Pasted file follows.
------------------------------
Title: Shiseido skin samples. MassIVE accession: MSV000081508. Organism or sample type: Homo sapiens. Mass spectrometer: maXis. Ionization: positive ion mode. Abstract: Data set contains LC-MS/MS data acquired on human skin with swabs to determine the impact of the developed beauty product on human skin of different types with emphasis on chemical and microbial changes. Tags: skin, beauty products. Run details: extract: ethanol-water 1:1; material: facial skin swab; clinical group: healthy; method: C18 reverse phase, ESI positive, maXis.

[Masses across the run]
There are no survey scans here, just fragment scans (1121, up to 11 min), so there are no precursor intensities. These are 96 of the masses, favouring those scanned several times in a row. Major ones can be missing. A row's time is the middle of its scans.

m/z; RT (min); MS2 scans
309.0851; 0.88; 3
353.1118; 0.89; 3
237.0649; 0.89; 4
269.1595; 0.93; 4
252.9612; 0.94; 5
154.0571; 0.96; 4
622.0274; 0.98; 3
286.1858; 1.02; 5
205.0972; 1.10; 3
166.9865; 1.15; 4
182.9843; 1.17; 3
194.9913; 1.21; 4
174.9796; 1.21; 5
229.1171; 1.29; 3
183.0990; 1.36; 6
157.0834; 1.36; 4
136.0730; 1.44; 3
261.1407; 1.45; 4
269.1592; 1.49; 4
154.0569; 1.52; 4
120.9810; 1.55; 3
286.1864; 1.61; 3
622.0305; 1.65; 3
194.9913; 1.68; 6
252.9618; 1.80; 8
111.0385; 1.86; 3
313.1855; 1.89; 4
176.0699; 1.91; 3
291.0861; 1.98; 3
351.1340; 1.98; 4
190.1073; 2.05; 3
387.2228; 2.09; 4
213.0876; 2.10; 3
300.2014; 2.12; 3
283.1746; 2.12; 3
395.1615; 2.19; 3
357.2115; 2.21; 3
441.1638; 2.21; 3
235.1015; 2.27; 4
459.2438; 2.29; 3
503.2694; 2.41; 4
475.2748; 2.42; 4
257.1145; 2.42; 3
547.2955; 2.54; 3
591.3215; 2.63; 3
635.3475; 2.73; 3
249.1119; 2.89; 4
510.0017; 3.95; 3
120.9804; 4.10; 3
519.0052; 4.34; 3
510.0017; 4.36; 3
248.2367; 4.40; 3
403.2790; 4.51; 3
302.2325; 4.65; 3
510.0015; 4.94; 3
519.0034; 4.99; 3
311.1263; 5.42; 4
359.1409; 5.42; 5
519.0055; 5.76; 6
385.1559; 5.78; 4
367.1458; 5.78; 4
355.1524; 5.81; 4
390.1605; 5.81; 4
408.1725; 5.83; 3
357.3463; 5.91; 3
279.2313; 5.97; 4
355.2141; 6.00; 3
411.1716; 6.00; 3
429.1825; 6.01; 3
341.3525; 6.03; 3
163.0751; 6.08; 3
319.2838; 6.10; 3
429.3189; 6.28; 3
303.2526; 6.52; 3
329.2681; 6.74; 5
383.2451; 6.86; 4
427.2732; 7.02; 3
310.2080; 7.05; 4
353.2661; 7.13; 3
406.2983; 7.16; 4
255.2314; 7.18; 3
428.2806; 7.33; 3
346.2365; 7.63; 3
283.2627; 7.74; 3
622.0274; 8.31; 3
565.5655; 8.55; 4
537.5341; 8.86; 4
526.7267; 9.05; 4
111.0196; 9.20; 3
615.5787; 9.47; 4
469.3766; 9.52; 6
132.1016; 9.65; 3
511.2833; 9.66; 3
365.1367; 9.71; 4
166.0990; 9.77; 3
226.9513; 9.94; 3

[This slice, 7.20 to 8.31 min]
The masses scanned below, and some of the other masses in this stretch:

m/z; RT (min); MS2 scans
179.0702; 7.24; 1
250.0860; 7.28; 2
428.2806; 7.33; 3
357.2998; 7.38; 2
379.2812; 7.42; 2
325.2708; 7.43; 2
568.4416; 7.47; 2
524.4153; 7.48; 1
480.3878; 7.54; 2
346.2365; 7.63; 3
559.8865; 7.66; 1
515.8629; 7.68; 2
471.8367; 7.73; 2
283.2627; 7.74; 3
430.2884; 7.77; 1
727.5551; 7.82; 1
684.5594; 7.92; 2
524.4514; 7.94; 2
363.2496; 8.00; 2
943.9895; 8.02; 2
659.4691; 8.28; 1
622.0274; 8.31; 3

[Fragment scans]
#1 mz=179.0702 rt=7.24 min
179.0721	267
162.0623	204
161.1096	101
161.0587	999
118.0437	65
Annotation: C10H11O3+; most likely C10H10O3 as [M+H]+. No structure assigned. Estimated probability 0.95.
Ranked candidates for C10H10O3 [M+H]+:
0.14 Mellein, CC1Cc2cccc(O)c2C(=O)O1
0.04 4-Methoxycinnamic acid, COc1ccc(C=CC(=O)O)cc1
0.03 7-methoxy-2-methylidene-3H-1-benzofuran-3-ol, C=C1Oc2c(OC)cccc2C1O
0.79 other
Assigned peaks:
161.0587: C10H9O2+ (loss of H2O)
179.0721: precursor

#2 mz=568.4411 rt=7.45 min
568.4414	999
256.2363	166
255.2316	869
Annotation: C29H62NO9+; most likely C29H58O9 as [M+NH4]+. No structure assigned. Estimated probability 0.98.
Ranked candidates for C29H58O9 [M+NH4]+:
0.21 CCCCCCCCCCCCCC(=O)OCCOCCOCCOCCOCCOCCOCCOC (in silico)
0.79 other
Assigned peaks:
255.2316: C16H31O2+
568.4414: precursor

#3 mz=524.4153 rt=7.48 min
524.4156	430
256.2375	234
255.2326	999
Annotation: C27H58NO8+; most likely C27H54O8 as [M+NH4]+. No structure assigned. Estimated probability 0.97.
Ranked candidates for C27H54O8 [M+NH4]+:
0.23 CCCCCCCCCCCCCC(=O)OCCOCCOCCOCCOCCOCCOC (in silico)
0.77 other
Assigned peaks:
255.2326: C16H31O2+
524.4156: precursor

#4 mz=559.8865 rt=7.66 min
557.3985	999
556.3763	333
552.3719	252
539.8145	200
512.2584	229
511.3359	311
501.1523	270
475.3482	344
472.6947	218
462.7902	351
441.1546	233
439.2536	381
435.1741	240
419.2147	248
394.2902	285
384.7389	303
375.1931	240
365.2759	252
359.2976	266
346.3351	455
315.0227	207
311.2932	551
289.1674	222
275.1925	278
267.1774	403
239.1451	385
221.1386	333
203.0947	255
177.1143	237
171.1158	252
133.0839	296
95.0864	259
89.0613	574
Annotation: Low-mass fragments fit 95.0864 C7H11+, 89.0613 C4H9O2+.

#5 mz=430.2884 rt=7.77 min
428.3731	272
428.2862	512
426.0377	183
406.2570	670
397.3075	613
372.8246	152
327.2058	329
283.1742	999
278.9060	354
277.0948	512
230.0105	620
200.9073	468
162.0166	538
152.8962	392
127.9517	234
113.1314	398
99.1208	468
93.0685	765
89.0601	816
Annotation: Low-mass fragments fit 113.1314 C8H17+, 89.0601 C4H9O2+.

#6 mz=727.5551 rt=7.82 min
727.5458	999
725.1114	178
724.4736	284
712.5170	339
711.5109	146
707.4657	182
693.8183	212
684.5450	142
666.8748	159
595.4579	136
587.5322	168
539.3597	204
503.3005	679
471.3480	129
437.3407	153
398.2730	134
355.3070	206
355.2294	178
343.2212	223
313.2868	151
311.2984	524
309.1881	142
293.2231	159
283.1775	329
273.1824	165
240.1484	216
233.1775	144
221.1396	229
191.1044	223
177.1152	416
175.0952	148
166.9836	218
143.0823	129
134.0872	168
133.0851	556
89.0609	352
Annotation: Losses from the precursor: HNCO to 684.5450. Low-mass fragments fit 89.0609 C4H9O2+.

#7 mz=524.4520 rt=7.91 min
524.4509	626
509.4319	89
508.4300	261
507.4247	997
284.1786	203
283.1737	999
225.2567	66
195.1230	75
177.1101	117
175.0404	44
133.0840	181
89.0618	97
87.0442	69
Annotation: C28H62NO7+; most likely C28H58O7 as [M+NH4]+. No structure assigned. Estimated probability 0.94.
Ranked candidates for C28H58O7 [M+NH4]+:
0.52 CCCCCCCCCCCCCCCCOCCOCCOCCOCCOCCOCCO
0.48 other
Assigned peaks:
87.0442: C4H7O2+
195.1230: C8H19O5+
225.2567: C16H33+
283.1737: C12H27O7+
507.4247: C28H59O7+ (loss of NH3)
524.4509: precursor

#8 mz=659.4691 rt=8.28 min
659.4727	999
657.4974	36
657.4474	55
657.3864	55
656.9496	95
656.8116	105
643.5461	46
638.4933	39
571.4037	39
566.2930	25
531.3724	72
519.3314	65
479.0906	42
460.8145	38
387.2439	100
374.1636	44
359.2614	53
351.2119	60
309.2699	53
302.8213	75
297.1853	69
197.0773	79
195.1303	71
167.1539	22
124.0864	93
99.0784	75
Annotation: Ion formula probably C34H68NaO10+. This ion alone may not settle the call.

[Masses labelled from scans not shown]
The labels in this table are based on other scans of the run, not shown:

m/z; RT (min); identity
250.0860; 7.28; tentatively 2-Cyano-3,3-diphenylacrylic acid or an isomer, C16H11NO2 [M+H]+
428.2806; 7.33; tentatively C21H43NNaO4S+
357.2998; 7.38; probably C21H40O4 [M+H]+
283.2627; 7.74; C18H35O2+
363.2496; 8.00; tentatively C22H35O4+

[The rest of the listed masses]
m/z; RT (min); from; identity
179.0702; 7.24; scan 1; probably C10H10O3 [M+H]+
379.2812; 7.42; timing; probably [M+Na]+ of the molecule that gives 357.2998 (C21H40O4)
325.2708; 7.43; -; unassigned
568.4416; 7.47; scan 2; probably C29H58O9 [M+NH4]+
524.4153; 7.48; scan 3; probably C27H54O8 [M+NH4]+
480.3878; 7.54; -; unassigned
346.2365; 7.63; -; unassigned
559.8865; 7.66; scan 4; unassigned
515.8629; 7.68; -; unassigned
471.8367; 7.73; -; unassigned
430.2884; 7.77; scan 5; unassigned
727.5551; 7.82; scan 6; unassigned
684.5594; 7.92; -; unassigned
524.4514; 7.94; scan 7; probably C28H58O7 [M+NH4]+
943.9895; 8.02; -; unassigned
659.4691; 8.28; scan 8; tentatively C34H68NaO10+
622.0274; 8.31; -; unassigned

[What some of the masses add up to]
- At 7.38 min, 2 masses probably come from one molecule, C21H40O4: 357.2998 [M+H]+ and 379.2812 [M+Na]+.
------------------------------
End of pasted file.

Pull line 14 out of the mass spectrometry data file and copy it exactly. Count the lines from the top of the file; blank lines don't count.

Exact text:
166.9865; 1.15; 4